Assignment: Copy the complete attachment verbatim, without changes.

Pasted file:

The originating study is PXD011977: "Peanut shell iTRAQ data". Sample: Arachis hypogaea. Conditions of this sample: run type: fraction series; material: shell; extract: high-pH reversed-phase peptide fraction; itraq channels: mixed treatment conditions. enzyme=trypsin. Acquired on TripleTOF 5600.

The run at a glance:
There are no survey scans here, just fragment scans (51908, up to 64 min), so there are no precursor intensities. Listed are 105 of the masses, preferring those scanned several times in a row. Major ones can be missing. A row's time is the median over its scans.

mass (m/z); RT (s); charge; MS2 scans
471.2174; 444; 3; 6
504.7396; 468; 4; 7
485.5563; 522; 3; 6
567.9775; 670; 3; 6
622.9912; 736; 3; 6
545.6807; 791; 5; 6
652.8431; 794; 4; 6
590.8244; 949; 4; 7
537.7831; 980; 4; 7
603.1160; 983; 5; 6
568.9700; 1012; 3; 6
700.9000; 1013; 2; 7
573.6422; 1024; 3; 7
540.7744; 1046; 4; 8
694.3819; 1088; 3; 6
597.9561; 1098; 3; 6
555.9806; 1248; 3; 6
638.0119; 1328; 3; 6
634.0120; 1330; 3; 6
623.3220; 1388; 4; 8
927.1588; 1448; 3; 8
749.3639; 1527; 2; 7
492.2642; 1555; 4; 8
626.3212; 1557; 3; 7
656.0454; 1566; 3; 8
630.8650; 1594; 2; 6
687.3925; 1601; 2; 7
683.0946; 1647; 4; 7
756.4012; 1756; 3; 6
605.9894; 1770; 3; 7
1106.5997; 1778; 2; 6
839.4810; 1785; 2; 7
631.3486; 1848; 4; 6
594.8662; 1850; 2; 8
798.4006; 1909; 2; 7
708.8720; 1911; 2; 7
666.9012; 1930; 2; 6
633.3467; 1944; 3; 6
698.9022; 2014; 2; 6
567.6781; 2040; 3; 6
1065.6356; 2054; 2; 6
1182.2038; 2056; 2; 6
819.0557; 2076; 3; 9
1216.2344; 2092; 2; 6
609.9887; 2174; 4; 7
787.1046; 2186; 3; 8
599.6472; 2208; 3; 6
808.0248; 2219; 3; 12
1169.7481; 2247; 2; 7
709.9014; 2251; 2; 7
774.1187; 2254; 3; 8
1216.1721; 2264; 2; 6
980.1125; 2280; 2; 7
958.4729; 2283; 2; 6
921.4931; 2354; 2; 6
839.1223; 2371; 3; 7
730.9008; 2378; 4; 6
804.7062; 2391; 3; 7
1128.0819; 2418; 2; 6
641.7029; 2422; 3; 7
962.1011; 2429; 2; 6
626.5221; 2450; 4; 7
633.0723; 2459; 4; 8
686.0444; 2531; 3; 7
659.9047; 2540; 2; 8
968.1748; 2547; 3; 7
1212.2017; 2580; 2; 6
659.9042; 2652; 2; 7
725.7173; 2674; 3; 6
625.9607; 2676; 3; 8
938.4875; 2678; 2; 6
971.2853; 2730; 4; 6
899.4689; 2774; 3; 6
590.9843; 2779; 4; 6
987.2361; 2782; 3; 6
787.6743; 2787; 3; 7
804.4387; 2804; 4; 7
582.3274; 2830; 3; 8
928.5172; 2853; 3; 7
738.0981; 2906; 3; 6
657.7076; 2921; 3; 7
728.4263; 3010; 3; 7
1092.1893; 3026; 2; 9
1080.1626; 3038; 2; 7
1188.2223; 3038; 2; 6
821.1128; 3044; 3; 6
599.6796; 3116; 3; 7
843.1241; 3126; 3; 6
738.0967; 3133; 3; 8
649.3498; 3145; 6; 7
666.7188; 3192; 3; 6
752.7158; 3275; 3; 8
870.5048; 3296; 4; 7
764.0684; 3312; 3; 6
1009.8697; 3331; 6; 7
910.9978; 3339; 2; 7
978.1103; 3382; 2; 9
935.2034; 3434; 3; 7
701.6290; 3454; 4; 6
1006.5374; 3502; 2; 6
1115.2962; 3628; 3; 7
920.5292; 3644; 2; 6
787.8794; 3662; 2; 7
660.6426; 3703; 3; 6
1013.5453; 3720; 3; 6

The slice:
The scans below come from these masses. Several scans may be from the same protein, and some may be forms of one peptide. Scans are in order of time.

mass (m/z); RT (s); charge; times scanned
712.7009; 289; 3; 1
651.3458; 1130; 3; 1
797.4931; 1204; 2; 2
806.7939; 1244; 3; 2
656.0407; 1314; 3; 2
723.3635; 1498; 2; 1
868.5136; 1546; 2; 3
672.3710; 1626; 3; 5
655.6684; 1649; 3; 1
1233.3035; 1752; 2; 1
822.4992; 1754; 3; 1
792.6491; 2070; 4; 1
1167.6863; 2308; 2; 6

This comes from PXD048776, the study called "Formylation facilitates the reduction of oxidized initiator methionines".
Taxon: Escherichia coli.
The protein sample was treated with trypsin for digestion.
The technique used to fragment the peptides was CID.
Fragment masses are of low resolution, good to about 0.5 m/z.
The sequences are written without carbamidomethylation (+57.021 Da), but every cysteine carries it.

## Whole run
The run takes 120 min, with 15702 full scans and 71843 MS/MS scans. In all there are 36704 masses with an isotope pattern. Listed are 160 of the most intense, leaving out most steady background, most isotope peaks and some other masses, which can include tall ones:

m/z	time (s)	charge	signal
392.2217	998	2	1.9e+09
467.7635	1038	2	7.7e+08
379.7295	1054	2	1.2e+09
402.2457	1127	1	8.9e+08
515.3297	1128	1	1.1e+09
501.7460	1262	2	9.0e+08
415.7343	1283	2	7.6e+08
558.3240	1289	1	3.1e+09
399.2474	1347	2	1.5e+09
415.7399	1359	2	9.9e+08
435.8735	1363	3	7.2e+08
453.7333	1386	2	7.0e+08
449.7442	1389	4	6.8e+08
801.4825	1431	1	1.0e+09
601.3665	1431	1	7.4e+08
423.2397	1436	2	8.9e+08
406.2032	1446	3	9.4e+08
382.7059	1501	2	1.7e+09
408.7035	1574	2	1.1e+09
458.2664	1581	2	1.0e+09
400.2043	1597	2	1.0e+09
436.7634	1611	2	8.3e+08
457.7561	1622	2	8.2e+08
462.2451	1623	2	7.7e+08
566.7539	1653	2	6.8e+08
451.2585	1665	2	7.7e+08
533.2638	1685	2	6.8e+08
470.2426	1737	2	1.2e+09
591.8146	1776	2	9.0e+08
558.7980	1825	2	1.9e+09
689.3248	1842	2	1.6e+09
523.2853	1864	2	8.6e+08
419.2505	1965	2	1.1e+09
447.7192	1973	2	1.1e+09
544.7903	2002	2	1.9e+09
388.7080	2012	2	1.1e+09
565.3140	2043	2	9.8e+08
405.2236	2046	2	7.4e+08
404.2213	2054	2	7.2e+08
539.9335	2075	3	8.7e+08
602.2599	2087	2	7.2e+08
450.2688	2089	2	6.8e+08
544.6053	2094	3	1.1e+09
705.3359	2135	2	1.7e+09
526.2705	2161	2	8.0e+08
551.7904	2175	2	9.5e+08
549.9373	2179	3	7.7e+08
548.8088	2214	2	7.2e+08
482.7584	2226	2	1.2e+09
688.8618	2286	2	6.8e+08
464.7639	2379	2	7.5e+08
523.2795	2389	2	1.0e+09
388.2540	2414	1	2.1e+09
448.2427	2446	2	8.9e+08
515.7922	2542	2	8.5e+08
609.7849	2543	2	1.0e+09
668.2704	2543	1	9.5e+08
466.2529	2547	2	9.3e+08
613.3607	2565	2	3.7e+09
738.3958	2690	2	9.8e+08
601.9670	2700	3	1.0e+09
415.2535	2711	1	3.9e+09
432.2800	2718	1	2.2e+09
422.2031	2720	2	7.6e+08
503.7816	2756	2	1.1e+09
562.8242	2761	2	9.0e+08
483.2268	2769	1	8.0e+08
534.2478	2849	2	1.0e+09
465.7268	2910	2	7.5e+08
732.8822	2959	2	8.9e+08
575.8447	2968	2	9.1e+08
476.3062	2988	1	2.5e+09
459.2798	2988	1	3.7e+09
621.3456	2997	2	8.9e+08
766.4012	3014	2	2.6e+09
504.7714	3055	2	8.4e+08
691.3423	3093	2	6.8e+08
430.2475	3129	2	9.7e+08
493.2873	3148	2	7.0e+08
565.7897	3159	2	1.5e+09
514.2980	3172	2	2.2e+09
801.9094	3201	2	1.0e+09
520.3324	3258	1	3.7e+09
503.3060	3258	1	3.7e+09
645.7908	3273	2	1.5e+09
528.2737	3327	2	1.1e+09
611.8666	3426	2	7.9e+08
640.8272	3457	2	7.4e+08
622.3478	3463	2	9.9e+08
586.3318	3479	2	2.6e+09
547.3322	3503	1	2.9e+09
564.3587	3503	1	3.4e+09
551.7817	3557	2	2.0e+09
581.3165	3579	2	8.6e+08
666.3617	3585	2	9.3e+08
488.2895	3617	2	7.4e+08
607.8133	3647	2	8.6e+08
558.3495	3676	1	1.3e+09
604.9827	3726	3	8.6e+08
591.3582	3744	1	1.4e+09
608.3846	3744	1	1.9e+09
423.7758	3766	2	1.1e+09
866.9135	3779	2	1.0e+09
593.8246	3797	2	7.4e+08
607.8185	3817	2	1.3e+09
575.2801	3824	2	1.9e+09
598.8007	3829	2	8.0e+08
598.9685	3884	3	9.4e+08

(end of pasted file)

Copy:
The originating study is PXD011977: "Peanut shell iTRAQ data". Sample: Arachis hypogaea. Conditions of this sample: run type: fraction series; material: shell; extract: high-pH reversed-phase peptide fraction; itraq channels: mixed treatment conditions. enzyme=trypsin. Acquired on TripleTOF 5600.

The run at a glance:
There are no survey scans here, just fragment scans (51908, up to 64 min), so there are no precursor intensities. Listed are 105 of the masses, preferring those scanned several times in a row. Major ones can be missing. A row's time is the median over its scans.

mass (m/z); RT (s); charge; MS2 scans
471.2174; 444; 3; 6
504.7396; 468; 4; 7
485.5563; 522; 3; 6
567.9775; 670; 3; 6
622.9912; 736; 3; 6
545.6807; 791; 5; 6
652.8431; 794; 4; 6
590.8244; 949; 4; 7
537.7831; 980; 4; 7
603.1160; 983; 5; 6
568.9700; 1012; 3; 6
700.9000; 1013; 2; 7
573.6422; 1024; 3; 7
540.7744; 1046; 4; 8
694.3819; 1088; 3; 6
597.9561; 1098; 3; 6
555.9806; 1248; 3; 6
638.0119; 1328; 3; 6
634.0120; 1330; 3; 6
623.3220; 1388; 4; 8
927.1588; 1448; 3; 8
749.3639; 1527; 2; 7
492.2642; 1555; 4; 8
626.3212; 1557; 3; 7
656.0454; 1566; 3; 8
630.8650; 1594; 2; 6
687.3925; 1601; 2; 7
683.0946; 1647; 4; 7
756.4012; 1756; 3; 6
605.9894; 1770; 3; 7
1106.5997; 1778; 2; 6
839.4810; 1785; 2; 7
631.3486; 1848; 4; 6
594.8662; 1850; 2; 8
798.4006; 1909; 2; 7
708.8720; 1911; 2; 7
666.9012; 1930; 2; 6
633.3467; 1944; 3; 6
698.9022; 2014; 2; 6
567.6781; 2040; 3; 6
1065.6356; 2054; 2; 6
1182.2038; 2056; 2; 6
819.0557; 2076; 3; 9
1216.2344; 2092; 2; 6
609.9887; 2174; 4; 7
787.1046; 2186; 3; 8
599.6472; 2208; 3; 6
808.0248; 2219; 3; 12
1169.7481; 2247; 2; 7
709.9014; 2251; 2; 7
774.1187; 2254; 3; 8
1216.1721; 2264; 2; 6
980.1125; 2280; 2; 7
958.4729; 2283; 2; 6
921.4931; 2354; 2; 6
839.1223; 2371; 3; 7
730.9008; 2378; 4; 6
804.7062; 2391; 3; 7
1128.0819; 2418; 2; 6
641.7029; 2422; 3; 7
962.1011; 2429; 2; 6
626.5221; 2450; 4; 7
633.0723; 2459; 4; 8
686.0444; 2531; 3; 7
659.9047; 2540; 2; 8
968.1748; 2547; 3; 7
1212.2017; 2580; 2; 6
659.9042; 2652; 2; 7
725.7173; 2674; 3; 6
625.9607; 2676; 3; 8
938.4875; 2678; 2; 6
971.2853; 2730; 4; 6
899.4689; 2774; 3; 6
590.9843; 2779; 4; 6
987.2361; 2782; 3; 6
787.6743; 2787; 3; 7
804.4387; 2804; 4; 7
582.3274; 2830; 3; 8
928.5172; 2853; 3; 7
738.0981; 2906; 3; 6
657.7076; 2921; 3; 7
728.4263; 3010; 3; 7
1092.1893; 3026; 2; 9
1080.1626; 3038; 2; 7
1188.2223; 3038; 2; 6
821.1128; 3044; 3; 6
599.6796; 3116; 3; 7
843.1241; 3126; 3; 6
738.0967; 3133; 3; 8
649.3498; 3145; 6; 7
666.7188; 3192; 3; 6
752.7158; 3275; 3; 8
870.5048; 3296; 4; 7
764.0684; 3312; 3; 6
1009.8697; 3331; 6; 7
910.9978; 3339; 2; 7
978.1103; 3382; 2; 9
935.2034; 3434; 3; 7
701.6290; 3454; 4; 6
1006.5374; 3502; 2; 6
1115.2962; 3628; 3; 7
920.5292; 3644; 2; 6
787.8794; 3662; 2; 7
660.6426; 3703; 3; 6
1013.5453; 3720; 3; 6

The slice:
The scans below come from these masses. Several scans may be from the same protein, and some may be forms of one peptide. Scans are in order of time.

mass (m/z); RT (s); charge; times scanned
712.7009; 289; 3; 1
651.3458; 1130; 3; 1
797.4931; 1204; 2; 2
806.7939; 1244; 3; 2
656.0407; 1314; 3; 2
723.3635; 1498; 2; 1
868.5136; 1546; 2; 3
672.3710; 1626; 3; 5
655.6684; 1649; 3; 1
1233.3035; 1752; 2; 1
822.4992; 1754; 3; 1
792.6491; 2070; 4; 1
1167.6863; 2308; 2; 6

This comes from PXD048776, the study called "Formylation facilitates the reduction of oxidized initiator methionines".
Taxon: Escherichia coli.
The protein sample was treated with trypsin for digestion.
The technique used to fragment the peptides was CID.
Fragment masses are of low resolution, good to about 0.5 m/z.
The sequences are written without carbamidomethylation (+57.021 Da), but every cysteine carries it.

## Whole run
The run takes 120 min, with 15702 full scans and 71843 MS/MS scans. In all there are 36704 masses with an isotope pattern. Listed are 160 of the most intense, leaving out most steady background, most isotope peaks and some other masses, which can include tall ones:

m/z	time (s)	charge	signal
392.2217	998	2	1.9e+09
467.7635	1038	2	7.7e+08
379.7295	1054	2	1.2e+09
402.2457	1127	1	8.9e+08
515.3297	1128	1	1.1e+09
501.7460	1262	2	9.0e+08
415.7343	1283	2	7.6e+08
558.3240	1289	1	3.1e+09
399.2474	1347	2	1.5e+09
415.7399	1359	2	9.9e+08
435.8735	1363	3	7.2e+08
453.7333	1386	2	7.0e+08
449.7442	1389	4	6.8e+08
801.4825	1431	1	1.0e+09
601.3665	1431	1	7.4e+08
423.2397	1436	2	8.9e+08
406.2032	1446	3	9.4e+08
382.7059	1501	2	1.7e+09
408.7035	1574	2	1.1e+09
458.2664	1581	2	1.0e+09
400.2043	1597	2	1.0e+09
436.7634	1611	2	8.3e+08
457.7561	1622	2	8.2e+08
462.2451	1623	2	7.7e+08
566.7539	1653	2	6.8e+08
451.2585	1665	2	7.7e+08
533.2638	1685	2	6.8e+08
470.2426	1737	2	1.2e+09
591.8146	1776	2	9.0e+08
558.7980	1825	2	1.9e+09
689.3248	1842	2	1.6e+09
523.2853	1864	2	8.6e+08
419.2505	1965	2	1.1e+09
447.7192	1973	2	1.1e+09
544.7903	2002	2	1.9e+09
388.7080	2012	2	1.1e+09
565.3140	2043	2	9.8e+08
405.2236	2046	2	7.4e+08
404.2213	2054	2	7.2e+08
539.9335	2075	3	8.7e+08
602.2599	2087	2	7.2e+08
450.2688	2089	2	6.8e+08
544.6053	2094	3	1.1e+09
705.3359	2135	2	1.7e+09
526.2705	2161	2	8.0e+08
551.7904	2175	2	9.5e+08
549.9373	2179	3	7.7e+08
548.8088	2214	2	7.2e+08
482.7584	2226	2	1.2e+09
688.8618	2286	2	6.8e+08
464.7639	2379	2	7.5e+08
523.2795	2389	2	1.0e+09
388.2540	2414	1	2.1e+09
448.2427	2446	2	8.9e+08
515.7922	2542	2	8.5e+08
609.7849	2543	2	1.0e+09
668.2704	2543	1	9.5e+08
466.2529	2547	2	9.3e+08
613.3607	2565	2	3.7e+09
738.3958	2690	2	9.8e+08
601.9670	2700	3	1.0e+09
415.2535	2711	1	3.9e+09
432.2800	2718	1	2.2e+09
422.2031	2720	2	7.6e+08
503.7816	2756	2	1.1e+09
562.8242	2761	2	9.0e+08
483.2268	2769	1	8.0e+08
534.2478	2849	2	1.0e+09
465.7268	2910	2	7.5e+08
732.8822	2959	2	8.9e+08
575.8447	2968	2	9.1e+08
476.3062	2988	1	2.5e+09
459.2798	2988	1	3.7e+09
621.3456	2997	2	8.9e+08
766.4012	3014	2	2.6e+09
504.7714	3055	2	8.4e+08
691.3423	3093	2	6.8e+08
430.2475	3129	2	9.7e+08
493.2873	3148	2	7.0e+08
565.7897	3159	2	1.5e+09
514.2980	3172	2	2.2e+09
801.9094	3201	2	1.0e+09
520.3324	3258	1	3.7e+09
503.3060	3258	1	3.7e+09
645.7908	3273	2	1.5e+09
528.2737	3327	2	1.1e+09
611.8666	3426	2	7.9e+08
640.8272	3457	2	7.4e+08
622.3478	3463	2	9.9e+08
586.3318	3479	2	2.6e+09
547.3322	3503	1	2.9e+09
564.3587	3503	1	3.4e+09
551.7817	3557	2	2.0e+09
581.3165	3579	2	8.6e+08
666.3617	3585	2	9.3e+08
488.2895	3617	2	7.4e+08
607.8133	3647	2	8.6e+08
558.3495	3676	1	1.3e+09
604.9827	3726	3	8.6e+08
591.3582	3744	1	1.4e+09
608.3846	3744	1	1.9e+09
423.7758	3766	2	1.1e+09
866.9135	3779	2	1.0e+09
593.8246	3797	2	7.4e+08
607.8185	3817	2	1.3e+09
575.2801	3824	2	1.9e+09
598.8007	3829	2	8.0e+08
598.9685	3884	3	9.4e+08